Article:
The barrier created by the Dublin approach is compounded by the already laborious and often convoluted procedure for applicants on French territory. Through the Office Français de l’Immigration et de l’Intégration, where applicants submit their applications, they are also assessed for the vulnerability of their case.  Those demonstrating high vulnerability may receive greater priority for placement in reception centers and financial aid. The financial aid and housing is offered in a package, which places these applicants in smaller regions of France and is often misunderstood by the applicants. Ultimately, through the Hébergement d’Urgence des Demandeurs d’Asile and the Centre d’Hébergement pour Demandeur d’Asile, around 50% of asylum seekers are sheltered by the state in these designated centres.  Moreover, these centres are managed by associations mandated by the state. Additionally, migrants and asylum seekers are forced to react to shifting relations between the Foreign Ministry and their country of origin. The French Foreign Ministry along with ministries of other European states designates which countries experiencing conflict or political instability are deemed “safe”, which is often influenced by bilateral agreements between European states and the state in question. Agreements between the EU and Turkey and the EU and Libya for example, were designed to curb the flow of migration to Europe. After finalizing the agreement with Turkey and designating Afghanistan as a “safe country”, Turkish authorities began deporting Afghan refugees and asylum seekers.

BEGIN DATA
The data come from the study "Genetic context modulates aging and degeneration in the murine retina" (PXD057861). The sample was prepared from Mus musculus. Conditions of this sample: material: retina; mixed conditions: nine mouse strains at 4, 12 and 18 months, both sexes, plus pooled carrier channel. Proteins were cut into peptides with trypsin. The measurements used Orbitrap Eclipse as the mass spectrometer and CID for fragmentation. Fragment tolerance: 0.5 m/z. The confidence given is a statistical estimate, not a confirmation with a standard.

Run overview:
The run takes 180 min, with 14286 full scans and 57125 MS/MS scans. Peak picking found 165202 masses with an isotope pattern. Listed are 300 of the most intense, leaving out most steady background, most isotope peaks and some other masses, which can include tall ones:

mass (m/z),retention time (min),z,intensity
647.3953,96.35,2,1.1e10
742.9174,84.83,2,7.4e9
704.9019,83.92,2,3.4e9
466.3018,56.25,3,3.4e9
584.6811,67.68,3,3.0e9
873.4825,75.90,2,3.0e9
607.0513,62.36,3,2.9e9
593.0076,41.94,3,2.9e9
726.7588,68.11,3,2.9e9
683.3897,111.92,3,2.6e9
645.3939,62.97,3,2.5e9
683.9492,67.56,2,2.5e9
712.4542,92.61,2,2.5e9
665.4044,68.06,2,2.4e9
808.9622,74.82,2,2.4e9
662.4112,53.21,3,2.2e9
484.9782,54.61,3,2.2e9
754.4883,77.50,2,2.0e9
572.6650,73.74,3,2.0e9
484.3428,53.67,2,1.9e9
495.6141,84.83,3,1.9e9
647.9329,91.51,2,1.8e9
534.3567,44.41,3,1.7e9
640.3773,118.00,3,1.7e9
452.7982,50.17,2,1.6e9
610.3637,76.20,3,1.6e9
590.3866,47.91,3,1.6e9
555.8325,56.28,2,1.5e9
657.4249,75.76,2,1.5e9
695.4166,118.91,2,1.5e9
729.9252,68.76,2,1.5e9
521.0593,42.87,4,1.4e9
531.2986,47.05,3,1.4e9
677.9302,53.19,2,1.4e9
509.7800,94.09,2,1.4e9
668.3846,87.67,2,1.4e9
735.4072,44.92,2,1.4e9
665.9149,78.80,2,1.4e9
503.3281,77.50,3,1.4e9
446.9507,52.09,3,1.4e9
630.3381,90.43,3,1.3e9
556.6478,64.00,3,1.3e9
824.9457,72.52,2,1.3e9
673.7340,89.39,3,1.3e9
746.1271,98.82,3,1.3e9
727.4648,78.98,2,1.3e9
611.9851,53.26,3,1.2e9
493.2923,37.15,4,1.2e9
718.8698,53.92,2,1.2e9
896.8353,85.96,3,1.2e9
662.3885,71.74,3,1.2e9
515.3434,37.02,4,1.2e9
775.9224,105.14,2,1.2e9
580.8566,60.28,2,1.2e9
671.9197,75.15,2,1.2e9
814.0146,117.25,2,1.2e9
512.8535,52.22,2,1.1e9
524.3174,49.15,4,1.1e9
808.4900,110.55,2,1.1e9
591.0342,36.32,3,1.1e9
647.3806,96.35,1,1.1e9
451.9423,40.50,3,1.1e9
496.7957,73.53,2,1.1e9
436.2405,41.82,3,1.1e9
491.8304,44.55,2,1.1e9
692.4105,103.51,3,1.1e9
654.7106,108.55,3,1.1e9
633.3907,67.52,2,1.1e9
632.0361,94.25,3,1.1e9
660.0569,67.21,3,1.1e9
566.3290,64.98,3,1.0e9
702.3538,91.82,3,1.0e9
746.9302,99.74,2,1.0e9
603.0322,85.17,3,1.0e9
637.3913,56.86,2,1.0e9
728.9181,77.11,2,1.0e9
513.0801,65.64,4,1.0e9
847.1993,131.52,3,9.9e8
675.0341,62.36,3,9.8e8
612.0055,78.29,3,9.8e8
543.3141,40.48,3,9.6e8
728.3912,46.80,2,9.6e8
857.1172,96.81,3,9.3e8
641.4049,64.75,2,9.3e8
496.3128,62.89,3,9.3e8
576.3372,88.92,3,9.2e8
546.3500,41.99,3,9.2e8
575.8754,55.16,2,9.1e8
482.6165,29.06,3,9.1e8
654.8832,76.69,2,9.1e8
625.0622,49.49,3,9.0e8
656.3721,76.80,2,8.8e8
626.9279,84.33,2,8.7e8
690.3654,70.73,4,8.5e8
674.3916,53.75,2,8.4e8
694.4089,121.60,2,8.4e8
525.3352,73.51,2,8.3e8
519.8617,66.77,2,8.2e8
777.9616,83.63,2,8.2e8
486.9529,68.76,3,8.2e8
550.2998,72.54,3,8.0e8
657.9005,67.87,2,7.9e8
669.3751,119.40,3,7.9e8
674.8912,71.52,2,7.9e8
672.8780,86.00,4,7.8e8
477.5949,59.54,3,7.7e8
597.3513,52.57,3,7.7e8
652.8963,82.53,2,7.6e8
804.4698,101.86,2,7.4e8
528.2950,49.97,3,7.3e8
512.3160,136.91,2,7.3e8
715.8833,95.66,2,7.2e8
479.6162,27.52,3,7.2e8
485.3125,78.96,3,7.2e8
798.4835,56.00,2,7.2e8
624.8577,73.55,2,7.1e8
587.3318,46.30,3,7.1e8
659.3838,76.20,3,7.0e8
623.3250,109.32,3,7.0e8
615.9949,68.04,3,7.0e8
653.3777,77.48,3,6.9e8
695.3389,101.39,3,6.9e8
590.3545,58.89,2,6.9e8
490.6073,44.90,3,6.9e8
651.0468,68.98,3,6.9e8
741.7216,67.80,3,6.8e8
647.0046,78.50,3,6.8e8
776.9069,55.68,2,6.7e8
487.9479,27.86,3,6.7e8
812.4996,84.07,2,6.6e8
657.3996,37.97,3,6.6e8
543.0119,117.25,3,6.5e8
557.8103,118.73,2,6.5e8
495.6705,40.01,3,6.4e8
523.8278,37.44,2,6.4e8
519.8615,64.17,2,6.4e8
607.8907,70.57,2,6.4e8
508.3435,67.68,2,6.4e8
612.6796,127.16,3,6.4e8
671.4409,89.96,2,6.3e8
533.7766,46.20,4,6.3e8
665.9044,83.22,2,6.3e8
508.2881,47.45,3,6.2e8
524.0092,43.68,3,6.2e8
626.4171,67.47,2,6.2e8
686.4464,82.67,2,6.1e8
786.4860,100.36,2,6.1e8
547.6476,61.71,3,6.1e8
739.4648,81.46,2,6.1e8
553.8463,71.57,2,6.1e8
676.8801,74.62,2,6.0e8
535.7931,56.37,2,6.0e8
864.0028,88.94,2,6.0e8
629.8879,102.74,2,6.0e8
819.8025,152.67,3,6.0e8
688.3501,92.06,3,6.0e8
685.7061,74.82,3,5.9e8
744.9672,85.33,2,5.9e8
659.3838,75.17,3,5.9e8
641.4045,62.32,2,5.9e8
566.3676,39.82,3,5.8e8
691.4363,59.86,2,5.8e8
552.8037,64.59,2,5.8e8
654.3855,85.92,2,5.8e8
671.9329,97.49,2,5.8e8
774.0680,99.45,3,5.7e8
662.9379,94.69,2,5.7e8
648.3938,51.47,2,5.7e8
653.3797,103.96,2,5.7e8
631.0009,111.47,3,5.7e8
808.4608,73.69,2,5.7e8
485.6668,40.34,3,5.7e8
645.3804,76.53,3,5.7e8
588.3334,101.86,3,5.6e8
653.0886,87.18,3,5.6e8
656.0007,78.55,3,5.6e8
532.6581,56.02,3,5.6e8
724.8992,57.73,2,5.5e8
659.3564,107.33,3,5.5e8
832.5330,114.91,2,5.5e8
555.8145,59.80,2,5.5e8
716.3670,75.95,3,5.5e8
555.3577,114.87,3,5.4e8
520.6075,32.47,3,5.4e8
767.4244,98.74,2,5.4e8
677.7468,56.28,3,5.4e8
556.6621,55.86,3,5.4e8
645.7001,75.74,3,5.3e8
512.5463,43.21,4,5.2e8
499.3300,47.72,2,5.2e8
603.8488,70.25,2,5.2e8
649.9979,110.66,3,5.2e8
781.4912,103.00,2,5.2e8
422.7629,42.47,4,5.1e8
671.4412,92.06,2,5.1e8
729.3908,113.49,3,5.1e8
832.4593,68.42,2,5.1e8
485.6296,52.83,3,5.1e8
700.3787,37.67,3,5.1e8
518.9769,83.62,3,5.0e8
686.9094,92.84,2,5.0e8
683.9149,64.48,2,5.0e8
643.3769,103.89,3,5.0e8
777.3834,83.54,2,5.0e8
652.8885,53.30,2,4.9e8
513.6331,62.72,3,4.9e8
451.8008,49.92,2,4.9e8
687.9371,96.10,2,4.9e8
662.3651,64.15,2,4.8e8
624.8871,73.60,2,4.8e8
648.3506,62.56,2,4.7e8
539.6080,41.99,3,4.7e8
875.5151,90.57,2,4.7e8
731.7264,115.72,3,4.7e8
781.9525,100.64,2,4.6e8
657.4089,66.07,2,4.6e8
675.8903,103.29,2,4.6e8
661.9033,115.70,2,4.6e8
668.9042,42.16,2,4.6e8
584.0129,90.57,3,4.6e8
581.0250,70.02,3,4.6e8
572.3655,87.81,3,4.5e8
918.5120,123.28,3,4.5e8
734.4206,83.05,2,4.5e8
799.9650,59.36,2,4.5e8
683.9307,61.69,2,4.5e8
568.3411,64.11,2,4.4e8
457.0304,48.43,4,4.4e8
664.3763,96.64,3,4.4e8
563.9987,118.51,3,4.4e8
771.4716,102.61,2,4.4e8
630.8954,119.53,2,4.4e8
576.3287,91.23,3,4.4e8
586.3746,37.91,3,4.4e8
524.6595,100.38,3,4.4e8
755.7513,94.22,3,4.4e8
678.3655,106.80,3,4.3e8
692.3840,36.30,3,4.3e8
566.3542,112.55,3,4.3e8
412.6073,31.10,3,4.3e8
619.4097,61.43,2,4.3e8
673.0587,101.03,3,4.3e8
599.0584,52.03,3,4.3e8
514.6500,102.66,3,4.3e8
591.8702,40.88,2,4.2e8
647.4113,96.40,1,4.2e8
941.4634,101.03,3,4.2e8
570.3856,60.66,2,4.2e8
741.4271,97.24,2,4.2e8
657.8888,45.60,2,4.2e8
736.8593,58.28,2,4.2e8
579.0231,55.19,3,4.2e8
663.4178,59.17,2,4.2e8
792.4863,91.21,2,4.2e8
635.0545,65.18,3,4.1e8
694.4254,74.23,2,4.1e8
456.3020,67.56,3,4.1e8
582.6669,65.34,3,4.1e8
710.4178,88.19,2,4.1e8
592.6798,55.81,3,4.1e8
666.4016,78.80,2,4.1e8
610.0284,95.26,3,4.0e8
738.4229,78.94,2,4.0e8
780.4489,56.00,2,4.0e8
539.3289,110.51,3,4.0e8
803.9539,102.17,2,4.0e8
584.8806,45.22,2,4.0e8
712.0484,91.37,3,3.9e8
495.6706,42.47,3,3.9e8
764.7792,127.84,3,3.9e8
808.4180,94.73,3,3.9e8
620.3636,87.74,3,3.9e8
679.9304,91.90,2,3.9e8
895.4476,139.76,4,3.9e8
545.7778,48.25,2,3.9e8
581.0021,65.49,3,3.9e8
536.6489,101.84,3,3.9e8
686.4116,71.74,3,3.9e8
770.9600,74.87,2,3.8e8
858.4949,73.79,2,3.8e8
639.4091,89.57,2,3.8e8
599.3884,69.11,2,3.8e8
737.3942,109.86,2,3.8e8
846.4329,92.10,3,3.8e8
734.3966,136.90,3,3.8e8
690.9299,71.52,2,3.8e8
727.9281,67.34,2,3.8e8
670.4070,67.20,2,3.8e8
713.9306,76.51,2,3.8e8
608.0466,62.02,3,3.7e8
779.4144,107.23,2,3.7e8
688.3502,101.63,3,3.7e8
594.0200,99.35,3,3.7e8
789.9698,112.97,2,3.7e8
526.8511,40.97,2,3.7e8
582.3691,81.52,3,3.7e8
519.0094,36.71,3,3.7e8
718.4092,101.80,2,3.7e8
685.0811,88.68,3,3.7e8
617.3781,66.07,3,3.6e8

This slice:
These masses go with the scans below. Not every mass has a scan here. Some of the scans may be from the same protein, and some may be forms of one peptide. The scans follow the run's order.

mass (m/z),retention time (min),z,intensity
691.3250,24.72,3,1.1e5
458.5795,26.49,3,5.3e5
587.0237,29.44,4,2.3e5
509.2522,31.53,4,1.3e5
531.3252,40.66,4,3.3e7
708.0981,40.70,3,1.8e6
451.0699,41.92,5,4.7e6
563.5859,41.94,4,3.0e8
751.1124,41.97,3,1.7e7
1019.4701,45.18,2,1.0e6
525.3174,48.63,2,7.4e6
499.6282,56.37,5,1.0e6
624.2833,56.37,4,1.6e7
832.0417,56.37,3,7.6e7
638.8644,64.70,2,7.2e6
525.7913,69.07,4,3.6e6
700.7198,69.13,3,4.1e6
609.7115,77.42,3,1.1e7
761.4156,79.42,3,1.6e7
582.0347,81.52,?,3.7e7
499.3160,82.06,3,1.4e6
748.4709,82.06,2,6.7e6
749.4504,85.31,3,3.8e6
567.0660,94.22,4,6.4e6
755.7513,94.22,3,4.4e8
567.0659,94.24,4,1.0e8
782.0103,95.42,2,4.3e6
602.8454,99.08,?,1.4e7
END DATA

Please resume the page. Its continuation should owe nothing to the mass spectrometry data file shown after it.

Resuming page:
In France, particularly in Paris and Calais, any humanitarian response to the presence of migrants is predominately addressed by civil society actors, mainly in the form of local grassroots associations. One such actor, Utopia 56 was created in 2014 in response to the growing needs at “the jungle” of Calais. The association provides food, relevant information and accommodation to migrants in  Calais, Grande-Synthe, Lille, Paris, Rennes, Toulouse and Tours.  Utopia does not however receive or accept money from the state. Another French organization, WATIZAT provides information to migrants via multilingual guide books that are updated monthly into French, English, Arabic, Pashto and  Dari. These guides clarify the steps of the asylum procedure along with providing addresses to sites where migrants can seek medical support, shower, and charge their phones.